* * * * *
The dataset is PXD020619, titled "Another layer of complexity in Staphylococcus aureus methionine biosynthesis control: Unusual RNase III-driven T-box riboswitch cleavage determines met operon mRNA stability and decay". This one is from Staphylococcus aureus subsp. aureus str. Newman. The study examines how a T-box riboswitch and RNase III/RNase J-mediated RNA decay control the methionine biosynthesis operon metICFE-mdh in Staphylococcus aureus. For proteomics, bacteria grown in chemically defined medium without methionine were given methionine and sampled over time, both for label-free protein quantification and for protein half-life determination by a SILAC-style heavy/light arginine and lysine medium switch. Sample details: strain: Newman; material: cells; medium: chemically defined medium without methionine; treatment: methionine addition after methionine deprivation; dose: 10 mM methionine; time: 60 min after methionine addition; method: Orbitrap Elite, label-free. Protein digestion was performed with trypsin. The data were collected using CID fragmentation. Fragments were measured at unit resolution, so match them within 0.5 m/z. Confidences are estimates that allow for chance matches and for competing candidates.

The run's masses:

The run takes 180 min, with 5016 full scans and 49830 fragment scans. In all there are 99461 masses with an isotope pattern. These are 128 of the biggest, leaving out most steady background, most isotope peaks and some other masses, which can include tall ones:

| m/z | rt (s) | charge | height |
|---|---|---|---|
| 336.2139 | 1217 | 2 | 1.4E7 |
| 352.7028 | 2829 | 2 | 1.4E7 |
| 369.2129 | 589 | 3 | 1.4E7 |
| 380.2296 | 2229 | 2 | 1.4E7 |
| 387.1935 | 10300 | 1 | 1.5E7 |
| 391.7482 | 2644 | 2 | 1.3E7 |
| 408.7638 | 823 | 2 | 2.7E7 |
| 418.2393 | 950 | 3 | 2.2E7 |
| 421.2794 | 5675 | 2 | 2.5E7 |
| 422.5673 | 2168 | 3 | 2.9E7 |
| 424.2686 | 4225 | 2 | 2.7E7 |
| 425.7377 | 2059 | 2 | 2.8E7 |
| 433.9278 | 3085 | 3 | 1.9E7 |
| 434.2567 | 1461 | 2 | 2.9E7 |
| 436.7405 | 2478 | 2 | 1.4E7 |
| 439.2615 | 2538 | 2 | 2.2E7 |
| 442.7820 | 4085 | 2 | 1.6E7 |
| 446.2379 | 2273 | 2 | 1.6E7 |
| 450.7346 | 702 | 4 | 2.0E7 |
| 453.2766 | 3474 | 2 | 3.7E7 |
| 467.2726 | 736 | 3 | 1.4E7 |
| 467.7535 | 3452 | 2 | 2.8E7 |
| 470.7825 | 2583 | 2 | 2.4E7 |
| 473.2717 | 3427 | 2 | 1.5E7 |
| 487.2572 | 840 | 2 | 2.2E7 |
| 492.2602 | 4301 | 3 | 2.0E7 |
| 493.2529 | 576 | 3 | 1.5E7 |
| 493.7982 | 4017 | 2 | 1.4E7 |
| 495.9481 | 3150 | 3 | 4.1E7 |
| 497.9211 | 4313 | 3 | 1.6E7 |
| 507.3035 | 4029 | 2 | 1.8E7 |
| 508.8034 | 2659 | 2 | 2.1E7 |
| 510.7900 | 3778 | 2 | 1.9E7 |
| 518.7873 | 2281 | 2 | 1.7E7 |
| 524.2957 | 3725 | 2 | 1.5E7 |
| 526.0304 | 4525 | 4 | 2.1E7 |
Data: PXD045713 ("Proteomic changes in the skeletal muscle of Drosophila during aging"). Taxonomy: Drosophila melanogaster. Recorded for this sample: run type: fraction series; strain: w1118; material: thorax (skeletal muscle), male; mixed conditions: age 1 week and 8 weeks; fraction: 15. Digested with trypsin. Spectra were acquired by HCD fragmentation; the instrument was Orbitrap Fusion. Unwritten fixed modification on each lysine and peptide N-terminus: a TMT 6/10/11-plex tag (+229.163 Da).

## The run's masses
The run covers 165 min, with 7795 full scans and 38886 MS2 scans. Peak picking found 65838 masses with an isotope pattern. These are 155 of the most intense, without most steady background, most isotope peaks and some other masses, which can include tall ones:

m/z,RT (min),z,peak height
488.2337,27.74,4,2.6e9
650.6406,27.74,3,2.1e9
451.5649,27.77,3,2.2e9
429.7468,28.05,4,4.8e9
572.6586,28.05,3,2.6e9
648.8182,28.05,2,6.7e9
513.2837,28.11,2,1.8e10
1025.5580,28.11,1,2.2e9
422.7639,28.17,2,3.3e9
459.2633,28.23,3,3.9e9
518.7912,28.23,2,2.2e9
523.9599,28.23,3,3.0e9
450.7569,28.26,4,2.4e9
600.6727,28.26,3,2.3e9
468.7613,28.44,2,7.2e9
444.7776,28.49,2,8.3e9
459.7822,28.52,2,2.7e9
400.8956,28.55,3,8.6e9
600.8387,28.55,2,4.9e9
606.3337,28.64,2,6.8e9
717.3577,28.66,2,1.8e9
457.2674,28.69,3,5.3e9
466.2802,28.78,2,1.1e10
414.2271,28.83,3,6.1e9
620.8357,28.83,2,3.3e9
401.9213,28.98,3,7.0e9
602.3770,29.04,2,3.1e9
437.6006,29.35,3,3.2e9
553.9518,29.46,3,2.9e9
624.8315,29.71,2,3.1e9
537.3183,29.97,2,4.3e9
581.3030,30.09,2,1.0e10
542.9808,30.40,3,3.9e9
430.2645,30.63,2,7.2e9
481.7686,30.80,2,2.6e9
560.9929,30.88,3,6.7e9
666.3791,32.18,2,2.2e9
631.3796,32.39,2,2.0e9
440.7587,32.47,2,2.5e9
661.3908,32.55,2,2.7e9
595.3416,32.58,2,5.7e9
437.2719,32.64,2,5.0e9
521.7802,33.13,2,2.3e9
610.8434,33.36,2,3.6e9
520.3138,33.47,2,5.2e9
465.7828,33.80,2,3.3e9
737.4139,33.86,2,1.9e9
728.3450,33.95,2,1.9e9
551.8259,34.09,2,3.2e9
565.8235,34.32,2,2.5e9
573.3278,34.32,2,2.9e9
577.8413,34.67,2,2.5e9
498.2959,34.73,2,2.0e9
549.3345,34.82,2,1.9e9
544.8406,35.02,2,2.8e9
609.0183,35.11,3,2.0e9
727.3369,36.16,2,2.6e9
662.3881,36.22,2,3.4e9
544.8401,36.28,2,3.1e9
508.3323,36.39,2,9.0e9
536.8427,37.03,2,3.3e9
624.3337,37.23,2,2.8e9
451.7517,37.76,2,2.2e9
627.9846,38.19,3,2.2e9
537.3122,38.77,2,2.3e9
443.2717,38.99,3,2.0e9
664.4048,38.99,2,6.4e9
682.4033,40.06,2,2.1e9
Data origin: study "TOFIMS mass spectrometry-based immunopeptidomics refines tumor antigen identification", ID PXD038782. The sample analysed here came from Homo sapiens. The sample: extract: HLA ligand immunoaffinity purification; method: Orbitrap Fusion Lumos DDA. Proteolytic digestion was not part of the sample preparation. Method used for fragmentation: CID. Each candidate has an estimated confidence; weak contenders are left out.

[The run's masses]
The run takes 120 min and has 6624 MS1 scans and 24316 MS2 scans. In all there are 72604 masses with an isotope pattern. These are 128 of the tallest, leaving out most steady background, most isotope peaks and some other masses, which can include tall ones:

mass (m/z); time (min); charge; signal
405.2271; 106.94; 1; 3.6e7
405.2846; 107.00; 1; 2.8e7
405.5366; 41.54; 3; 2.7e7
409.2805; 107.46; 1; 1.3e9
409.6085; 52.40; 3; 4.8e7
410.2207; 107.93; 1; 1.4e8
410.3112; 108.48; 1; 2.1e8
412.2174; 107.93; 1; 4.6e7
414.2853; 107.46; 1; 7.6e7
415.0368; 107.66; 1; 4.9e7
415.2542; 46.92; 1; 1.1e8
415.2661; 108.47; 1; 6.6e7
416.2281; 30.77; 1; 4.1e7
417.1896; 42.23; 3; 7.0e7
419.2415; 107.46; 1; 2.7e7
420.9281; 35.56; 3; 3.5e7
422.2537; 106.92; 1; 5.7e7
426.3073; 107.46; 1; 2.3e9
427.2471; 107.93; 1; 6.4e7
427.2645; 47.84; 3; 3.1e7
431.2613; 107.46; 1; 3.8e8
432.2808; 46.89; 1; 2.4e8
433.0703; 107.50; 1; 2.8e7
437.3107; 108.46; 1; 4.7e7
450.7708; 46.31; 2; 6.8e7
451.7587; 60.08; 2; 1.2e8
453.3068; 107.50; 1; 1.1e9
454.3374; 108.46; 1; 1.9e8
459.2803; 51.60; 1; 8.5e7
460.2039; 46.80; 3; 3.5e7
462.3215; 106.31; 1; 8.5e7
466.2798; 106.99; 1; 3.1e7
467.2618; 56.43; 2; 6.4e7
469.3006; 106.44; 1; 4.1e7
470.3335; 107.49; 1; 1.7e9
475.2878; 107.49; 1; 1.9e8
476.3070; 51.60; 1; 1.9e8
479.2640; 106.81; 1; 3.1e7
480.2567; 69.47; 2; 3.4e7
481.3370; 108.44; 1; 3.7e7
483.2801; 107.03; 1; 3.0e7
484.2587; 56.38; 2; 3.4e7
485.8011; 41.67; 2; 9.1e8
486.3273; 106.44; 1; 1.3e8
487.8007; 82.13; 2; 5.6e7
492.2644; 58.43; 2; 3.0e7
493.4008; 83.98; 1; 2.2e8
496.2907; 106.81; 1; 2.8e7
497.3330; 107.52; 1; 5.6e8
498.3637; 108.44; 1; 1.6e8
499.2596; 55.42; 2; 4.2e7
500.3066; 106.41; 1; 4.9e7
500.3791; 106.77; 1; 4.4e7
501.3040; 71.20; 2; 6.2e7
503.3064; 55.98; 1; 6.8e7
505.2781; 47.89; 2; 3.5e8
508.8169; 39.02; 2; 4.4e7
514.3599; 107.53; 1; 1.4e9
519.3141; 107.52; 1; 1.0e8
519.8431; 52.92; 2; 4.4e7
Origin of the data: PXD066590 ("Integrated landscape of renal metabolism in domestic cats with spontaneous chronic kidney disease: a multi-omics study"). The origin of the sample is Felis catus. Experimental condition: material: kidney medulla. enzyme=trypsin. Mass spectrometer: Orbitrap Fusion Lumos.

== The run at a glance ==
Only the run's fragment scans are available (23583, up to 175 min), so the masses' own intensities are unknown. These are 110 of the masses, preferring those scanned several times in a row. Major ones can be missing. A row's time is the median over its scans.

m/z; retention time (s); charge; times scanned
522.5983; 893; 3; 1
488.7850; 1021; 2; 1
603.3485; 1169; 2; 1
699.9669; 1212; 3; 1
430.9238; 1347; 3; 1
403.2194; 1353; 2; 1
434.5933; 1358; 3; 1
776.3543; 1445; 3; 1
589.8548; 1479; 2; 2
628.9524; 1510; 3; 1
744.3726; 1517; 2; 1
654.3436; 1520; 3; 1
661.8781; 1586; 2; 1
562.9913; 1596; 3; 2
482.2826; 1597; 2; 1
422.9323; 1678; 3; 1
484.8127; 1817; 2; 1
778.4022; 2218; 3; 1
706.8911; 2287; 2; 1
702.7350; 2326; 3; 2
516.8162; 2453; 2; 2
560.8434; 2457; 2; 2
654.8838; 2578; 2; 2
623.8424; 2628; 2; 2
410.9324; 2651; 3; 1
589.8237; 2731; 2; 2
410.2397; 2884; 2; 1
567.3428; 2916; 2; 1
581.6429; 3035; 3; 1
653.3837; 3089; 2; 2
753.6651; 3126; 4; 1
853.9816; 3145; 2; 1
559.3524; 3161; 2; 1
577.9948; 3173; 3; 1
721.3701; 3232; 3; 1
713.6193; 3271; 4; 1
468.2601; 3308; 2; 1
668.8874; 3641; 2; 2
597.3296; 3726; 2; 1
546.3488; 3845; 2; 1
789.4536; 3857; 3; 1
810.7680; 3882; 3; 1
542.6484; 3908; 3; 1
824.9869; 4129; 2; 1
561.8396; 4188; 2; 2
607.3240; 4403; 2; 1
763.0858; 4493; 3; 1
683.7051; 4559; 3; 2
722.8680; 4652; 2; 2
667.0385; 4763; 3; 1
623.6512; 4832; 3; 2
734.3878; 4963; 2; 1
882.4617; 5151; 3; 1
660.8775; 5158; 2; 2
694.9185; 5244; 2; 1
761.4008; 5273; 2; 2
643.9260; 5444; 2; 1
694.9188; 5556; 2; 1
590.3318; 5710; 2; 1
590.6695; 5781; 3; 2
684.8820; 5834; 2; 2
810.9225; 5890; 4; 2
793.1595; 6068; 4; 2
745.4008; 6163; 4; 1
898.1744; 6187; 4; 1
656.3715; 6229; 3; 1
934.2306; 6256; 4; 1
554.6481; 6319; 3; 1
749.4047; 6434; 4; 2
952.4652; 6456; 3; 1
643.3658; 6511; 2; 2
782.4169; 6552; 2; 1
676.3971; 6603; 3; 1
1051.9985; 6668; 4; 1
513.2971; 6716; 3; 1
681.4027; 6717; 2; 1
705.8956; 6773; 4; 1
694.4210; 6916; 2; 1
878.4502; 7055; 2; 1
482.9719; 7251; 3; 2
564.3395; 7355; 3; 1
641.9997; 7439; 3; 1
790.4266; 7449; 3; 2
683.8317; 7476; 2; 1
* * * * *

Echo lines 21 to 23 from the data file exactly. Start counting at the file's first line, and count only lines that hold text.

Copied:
| 439.2615 | 2538 | 2 | 2.2E7 |
| 442.7820 | 4085 | 2 | 1.6E7 |
| 446.2379 | 2273 | 2 | 1.6E7 |